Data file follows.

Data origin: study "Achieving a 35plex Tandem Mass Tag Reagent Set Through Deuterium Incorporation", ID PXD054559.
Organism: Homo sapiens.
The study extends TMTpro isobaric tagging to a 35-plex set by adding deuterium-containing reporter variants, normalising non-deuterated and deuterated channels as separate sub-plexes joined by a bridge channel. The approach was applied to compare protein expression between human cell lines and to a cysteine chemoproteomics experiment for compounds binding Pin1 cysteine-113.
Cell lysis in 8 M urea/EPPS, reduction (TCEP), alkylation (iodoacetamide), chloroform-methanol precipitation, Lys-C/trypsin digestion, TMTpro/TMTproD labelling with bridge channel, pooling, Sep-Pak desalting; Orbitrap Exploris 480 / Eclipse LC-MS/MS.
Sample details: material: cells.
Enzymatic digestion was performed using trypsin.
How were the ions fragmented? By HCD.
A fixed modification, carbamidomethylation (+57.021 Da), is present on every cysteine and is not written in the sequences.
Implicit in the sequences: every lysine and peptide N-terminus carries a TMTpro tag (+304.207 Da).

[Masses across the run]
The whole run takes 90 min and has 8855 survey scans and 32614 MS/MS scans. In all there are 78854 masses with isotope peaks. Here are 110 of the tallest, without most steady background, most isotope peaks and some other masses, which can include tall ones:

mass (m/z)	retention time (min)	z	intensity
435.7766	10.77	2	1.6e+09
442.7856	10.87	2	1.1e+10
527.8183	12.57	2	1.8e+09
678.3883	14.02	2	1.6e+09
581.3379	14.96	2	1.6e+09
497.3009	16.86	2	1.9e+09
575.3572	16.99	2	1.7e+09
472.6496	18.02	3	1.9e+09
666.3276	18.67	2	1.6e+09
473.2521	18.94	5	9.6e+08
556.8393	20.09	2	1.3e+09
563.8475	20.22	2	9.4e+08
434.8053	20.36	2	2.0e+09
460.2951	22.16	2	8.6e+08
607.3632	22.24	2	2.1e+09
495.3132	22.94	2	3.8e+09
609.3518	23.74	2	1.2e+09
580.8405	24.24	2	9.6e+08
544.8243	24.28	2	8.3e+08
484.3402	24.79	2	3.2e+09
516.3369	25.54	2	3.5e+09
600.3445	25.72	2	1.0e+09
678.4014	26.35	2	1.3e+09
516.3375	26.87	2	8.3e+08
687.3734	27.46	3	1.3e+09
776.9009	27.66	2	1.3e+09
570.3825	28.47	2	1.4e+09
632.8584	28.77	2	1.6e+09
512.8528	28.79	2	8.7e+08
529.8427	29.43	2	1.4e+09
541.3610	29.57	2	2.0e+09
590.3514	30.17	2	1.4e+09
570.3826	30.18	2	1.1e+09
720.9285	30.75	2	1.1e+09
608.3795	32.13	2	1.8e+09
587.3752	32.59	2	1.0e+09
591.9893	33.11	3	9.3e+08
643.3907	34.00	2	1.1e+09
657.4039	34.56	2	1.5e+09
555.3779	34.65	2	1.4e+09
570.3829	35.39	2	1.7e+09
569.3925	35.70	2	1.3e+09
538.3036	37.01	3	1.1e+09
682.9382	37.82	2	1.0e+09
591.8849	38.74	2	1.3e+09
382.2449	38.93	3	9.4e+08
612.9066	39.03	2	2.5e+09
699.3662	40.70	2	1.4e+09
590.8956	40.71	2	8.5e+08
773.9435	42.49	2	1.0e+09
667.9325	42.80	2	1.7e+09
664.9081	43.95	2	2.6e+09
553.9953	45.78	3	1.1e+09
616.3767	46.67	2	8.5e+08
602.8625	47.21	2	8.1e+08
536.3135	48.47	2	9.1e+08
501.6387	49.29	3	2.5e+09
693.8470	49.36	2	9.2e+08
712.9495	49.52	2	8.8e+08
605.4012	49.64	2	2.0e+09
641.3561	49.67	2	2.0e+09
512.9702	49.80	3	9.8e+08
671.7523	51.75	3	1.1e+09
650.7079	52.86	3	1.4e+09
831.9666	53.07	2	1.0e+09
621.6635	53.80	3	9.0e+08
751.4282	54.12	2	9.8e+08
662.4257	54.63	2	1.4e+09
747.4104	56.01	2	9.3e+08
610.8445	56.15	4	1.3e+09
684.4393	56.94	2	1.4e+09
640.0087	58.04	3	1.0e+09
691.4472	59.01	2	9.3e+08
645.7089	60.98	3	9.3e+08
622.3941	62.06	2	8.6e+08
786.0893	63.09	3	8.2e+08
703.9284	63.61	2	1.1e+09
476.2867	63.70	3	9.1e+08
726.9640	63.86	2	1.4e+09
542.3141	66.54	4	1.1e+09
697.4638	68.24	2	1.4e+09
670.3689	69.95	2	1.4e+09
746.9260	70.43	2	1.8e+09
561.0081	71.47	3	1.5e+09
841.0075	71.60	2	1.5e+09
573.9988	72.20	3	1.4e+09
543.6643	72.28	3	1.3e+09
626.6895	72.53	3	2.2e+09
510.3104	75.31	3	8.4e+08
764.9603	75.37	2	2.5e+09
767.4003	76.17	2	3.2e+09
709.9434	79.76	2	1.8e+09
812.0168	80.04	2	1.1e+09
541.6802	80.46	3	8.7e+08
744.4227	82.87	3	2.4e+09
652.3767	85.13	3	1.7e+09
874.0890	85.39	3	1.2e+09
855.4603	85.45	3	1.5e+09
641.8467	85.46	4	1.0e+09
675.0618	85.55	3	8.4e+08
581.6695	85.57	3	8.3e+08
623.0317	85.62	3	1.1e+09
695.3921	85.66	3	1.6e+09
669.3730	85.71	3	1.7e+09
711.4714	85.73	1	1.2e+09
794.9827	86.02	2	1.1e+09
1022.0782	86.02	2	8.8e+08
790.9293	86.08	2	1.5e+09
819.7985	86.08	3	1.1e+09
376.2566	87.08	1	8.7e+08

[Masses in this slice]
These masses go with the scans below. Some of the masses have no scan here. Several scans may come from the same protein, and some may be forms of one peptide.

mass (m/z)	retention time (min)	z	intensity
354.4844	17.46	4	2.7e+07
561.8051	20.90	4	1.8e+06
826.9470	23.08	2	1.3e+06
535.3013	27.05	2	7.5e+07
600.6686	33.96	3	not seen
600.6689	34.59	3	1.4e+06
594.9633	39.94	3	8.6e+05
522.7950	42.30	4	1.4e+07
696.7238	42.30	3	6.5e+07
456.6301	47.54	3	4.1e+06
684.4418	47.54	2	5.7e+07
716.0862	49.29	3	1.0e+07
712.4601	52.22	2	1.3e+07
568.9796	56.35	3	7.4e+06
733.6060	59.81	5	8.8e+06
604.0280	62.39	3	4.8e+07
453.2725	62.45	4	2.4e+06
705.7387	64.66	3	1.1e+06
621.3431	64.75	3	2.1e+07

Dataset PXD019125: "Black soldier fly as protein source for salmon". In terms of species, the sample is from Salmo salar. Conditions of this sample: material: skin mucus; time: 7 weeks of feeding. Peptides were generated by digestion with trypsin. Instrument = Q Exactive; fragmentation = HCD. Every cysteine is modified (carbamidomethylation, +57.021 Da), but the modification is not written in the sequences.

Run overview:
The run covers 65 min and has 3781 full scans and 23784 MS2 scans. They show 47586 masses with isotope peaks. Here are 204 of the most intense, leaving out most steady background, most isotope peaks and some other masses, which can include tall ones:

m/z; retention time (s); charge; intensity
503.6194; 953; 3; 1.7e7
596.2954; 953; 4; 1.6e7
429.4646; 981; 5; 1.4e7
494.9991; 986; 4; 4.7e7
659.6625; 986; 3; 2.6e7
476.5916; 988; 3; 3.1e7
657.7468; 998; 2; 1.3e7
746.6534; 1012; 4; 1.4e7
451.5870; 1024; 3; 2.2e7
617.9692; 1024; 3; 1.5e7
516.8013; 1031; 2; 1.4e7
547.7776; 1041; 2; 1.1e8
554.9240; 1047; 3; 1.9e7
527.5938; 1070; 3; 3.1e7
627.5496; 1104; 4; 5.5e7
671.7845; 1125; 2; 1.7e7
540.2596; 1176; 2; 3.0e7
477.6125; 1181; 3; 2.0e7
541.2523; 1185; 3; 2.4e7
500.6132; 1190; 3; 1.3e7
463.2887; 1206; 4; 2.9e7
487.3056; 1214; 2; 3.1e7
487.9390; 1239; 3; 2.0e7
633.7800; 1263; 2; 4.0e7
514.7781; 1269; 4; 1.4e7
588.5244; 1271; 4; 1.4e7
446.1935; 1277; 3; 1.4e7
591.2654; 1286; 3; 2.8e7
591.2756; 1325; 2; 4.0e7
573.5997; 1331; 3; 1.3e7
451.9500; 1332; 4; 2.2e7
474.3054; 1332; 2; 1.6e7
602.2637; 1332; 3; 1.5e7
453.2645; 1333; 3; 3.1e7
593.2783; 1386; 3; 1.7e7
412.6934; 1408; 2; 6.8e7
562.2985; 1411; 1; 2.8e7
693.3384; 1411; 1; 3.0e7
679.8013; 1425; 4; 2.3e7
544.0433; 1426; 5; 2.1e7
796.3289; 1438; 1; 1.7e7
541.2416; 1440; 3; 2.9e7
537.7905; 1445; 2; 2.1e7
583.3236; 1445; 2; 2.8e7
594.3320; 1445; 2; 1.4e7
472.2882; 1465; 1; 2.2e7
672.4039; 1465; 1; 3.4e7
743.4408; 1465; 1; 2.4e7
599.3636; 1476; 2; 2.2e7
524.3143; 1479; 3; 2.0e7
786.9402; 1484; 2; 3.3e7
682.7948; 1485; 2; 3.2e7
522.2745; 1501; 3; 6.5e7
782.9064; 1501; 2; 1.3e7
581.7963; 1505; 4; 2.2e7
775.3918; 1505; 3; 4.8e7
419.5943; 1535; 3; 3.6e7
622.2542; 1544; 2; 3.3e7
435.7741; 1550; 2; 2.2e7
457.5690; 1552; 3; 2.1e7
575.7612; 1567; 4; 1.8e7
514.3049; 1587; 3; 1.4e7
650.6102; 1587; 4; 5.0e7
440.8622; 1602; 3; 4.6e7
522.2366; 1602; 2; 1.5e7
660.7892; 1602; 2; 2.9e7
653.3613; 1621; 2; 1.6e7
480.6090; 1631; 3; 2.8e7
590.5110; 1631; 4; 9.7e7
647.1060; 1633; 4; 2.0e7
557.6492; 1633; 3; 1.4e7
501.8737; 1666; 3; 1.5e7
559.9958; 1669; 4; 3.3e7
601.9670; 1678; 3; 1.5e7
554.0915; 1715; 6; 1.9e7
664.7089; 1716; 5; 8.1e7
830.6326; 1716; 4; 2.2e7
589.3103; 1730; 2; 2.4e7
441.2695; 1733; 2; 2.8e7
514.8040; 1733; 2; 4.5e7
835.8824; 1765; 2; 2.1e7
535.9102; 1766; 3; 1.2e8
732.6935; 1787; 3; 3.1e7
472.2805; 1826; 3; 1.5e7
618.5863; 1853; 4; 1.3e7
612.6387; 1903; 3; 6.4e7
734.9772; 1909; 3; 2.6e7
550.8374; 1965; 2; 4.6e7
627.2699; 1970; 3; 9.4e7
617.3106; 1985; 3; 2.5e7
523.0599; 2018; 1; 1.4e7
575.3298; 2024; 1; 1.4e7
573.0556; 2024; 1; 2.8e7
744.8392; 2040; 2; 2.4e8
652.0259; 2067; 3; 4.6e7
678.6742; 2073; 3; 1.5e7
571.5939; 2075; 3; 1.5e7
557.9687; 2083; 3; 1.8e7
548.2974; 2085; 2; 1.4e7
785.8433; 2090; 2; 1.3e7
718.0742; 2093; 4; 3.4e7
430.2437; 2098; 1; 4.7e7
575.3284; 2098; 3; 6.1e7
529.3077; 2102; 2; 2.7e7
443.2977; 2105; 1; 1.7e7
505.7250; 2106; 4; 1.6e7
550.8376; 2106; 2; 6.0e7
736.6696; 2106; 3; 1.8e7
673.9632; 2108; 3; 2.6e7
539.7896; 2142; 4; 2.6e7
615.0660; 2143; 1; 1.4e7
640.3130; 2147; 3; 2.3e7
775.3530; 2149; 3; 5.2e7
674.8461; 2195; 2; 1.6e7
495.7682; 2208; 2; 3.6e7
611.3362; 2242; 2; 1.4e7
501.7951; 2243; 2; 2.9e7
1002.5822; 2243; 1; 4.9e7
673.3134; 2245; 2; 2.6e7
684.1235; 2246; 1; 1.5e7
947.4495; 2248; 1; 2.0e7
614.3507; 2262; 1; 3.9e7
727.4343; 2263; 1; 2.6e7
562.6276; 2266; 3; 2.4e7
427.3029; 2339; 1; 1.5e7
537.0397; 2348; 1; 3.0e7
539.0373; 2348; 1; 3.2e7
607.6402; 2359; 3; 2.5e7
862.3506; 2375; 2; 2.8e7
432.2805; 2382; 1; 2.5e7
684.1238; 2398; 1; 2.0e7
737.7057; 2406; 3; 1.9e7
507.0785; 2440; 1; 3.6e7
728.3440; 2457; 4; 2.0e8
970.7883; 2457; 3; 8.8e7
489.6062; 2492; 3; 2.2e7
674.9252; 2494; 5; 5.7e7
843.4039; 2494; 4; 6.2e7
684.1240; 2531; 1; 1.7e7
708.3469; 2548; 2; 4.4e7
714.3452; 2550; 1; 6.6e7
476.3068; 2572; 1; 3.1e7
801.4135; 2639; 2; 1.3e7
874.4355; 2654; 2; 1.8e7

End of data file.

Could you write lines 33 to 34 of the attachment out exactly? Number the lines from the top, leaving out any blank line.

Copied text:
516.3369	25.54	2	3.5e+09
600.3445	25.72	2	1.0e+09